Meet Soy. She and her husband are responsible for 10 family members, including her elderly mother, five children and four orphaned nieces and nephews.
Only three of her family members are in the position to work. Soy works as a masseuse in her village, her husband is a builder and her eldest son is a waiter. As COVID-19 wreaked havoc on Siem Reap’s tourism industry, significantly affecting the economy, both Soy and her husband couldn’t find regular work and her son was laid off, only to be re-hired on a reduced salary.
In order to survive, Soy borrowed money from her relatives and she and her husband began collecting recycled bottles to resell for just a few cents per kilogram. Our program partner, HHA Cambodia, provided Soy’s family with an emergency food package consisting of rice, eggs, noodles and tinned fish. They told Soy about the newly established Home Food Garden Project, and Soy was eager to participate so she could establish food security for her large family.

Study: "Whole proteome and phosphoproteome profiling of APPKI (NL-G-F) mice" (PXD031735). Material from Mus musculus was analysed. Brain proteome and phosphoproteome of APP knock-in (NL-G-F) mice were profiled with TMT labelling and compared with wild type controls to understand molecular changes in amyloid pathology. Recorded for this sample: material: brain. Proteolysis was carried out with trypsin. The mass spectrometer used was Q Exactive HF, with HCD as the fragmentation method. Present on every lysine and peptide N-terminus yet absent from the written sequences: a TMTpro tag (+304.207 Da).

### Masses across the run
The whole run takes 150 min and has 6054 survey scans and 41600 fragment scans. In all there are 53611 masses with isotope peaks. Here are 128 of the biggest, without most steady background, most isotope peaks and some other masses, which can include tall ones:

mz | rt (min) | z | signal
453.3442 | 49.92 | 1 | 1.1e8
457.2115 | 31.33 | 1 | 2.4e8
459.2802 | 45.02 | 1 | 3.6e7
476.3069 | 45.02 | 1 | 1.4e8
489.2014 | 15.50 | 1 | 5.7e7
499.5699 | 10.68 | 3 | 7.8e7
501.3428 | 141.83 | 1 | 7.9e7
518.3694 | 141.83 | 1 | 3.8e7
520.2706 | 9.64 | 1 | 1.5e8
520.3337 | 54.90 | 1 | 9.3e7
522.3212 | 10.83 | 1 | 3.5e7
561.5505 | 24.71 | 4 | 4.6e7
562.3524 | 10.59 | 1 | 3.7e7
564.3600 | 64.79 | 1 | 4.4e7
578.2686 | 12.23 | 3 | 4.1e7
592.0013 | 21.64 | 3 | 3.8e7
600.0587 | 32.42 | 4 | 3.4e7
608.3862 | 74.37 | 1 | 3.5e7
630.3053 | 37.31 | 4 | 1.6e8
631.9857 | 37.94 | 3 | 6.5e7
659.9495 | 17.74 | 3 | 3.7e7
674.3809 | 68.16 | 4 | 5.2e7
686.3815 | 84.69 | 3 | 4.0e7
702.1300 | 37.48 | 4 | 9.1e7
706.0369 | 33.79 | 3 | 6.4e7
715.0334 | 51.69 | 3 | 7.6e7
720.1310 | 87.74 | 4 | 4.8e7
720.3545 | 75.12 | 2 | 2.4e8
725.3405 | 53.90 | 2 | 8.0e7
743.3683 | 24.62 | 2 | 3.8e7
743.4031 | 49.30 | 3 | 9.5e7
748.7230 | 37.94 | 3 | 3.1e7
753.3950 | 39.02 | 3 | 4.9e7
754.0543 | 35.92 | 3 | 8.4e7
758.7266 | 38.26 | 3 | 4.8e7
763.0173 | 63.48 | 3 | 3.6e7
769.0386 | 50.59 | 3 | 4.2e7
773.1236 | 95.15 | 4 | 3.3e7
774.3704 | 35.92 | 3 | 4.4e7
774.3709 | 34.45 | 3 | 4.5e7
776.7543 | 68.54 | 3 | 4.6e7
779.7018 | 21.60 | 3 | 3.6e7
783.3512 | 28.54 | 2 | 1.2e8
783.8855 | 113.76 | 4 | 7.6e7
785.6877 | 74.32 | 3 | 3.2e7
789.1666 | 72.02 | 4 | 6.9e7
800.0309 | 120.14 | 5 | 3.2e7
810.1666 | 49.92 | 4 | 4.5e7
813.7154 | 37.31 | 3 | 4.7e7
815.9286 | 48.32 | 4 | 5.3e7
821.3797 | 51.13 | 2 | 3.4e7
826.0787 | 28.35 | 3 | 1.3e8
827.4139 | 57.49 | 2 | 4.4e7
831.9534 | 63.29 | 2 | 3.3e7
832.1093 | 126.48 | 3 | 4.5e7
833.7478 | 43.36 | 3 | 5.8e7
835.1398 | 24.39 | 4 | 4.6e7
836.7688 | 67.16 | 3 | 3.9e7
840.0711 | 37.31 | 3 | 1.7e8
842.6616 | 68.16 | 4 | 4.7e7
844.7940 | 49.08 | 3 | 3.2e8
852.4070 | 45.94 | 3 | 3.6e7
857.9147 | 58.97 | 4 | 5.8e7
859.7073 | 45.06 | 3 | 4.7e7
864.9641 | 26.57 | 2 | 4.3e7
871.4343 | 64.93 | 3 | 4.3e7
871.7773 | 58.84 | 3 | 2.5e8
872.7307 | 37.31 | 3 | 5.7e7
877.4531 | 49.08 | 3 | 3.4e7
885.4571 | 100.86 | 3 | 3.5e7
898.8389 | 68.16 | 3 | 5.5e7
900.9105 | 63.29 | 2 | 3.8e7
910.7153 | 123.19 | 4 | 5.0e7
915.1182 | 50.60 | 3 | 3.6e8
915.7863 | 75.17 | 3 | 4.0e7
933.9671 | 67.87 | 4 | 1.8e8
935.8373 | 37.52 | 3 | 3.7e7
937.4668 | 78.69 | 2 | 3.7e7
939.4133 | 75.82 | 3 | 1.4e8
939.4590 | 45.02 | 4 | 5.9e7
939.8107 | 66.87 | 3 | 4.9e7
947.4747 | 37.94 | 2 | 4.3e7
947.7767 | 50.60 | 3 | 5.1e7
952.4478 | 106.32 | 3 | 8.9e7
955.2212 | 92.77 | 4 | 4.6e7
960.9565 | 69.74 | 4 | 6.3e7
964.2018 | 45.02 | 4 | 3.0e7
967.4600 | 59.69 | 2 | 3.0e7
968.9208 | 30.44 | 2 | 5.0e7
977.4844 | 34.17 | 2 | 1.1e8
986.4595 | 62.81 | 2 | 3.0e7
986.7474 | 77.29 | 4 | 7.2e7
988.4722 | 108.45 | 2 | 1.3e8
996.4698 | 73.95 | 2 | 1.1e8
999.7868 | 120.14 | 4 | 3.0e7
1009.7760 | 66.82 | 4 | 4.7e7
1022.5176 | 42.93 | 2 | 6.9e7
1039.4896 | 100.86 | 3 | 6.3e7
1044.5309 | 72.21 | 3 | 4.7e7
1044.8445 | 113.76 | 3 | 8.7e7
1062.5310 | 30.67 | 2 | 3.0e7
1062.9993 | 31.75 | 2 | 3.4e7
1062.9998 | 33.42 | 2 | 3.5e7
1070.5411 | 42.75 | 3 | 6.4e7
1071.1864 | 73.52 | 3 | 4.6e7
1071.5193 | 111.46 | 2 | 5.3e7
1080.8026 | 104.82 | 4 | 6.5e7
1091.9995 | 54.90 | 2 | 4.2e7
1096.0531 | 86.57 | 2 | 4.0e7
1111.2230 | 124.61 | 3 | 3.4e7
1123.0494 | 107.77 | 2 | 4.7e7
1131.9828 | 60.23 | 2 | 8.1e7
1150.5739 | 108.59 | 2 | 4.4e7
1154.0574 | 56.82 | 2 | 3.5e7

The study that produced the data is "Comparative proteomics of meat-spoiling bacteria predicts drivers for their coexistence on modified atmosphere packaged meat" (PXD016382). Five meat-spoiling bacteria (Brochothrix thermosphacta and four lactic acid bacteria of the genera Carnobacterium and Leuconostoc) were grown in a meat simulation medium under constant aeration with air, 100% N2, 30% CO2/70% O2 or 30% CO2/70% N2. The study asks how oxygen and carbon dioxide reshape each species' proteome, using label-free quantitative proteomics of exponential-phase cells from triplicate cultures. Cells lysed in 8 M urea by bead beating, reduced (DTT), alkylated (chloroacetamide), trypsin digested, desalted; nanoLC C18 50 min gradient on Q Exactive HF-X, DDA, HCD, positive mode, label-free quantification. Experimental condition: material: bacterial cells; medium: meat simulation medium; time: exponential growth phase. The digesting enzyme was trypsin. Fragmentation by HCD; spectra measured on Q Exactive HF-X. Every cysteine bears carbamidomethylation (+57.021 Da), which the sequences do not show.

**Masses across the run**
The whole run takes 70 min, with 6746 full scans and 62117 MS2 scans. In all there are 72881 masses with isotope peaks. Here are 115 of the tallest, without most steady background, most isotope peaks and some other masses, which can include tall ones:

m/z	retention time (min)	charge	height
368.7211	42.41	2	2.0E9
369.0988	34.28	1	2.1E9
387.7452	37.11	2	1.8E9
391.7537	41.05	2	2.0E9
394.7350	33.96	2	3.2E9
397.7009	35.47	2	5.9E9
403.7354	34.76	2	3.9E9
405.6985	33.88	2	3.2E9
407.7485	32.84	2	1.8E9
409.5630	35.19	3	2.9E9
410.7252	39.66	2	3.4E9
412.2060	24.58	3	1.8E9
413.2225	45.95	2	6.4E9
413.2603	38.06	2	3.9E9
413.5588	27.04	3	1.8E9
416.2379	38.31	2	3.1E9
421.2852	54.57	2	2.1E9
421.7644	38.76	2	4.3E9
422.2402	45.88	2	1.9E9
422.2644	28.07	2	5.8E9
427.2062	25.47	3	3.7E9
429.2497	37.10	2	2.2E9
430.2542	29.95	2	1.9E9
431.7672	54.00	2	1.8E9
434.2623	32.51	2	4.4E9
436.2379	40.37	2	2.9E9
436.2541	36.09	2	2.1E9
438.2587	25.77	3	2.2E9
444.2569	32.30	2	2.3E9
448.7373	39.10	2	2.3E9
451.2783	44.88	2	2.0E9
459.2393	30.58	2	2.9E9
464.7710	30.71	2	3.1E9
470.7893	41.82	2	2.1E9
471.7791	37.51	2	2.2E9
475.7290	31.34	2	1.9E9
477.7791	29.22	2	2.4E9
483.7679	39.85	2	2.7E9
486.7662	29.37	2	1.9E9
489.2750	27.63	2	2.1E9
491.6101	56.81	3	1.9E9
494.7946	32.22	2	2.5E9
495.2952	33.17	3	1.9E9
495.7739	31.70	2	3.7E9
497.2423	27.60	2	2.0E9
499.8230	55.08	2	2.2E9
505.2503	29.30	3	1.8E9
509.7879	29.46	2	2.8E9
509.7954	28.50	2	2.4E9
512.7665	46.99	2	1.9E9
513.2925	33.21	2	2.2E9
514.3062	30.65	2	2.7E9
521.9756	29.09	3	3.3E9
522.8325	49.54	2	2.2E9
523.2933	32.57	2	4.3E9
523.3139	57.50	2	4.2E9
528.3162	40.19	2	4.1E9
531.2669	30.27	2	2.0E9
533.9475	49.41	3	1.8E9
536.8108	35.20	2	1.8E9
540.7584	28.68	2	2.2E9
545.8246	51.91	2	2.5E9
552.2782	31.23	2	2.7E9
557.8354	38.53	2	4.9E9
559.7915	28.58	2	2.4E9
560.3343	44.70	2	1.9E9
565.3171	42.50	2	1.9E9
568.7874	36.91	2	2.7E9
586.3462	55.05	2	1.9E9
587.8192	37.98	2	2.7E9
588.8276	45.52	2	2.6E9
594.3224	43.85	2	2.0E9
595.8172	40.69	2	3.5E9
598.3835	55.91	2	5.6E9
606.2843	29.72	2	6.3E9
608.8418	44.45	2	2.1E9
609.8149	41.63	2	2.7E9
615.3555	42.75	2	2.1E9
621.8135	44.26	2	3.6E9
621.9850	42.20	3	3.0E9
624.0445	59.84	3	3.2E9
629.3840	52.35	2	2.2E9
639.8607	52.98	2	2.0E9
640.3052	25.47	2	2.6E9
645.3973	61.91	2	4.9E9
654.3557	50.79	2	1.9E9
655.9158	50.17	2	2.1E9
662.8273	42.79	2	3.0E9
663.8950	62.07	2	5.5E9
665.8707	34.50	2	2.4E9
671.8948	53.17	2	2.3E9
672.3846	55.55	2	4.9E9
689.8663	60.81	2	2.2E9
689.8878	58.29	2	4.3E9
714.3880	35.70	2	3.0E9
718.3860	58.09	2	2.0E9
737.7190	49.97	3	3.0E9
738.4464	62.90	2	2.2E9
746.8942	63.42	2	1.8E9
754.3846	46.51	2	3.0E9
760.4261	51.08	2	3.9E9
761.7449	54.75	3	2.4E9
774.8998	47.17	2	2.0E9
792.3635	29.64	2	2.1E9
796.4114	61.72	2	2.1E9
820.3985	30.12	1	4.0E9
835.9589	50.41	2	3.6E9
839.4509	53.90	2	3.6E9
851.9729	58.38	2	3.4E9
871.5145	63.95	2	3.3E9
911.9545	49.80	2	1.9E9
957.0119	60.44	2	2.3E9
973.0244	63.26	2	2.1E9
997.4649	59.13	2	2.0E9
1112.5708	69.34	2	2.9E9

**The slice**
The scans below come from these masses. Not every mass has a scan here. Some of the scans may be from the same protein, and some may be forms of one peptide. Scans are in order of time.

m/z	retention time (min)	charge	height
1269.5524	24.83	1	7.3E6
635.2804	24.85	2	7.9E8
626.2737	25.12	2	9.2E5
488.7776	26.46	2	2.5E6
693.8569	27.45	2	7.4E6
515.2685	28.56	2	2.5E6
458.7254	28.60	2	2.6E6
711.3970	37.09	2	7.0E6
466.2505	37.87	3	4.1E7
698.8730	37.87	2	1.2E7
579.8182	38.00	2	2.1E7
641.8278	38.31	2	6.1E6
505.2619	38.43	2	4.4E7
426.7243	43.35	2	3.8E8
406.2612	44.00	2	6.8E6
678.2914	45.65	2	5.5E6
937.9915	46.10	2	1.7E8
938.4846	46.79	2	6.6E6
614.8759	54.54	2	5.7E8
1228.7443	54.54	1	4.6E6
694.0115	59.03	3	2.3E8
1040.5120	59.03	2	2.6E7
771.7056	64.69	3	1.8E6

Soy attended six hours of training at HHA Cambodia, learning basic gardening skills, hygiene practices and environmental protection. Once she completed the training, Soy was provided with seeds, fertiliser and other materials to establish a food garden at her home, which her whole family can help to nurture. Soy says:
“I am really happy to join the home food garden project because it will help me to have vegetables to eat and I can also earn some income from selling. I am going to grow five types of vegetables – morning glory, cabbage, wax gourd, pumpkin and bitter melon. I really enjoyed the training because I have gained new knowledge and techniques on growing. I never thought that I could grow many vegetables on my land because it is small, but after training I understand that I can grow using recycled boxes and vegetable beds. I would like to say thank you so much to the donors who supported me through this program. It will help my family a lot.”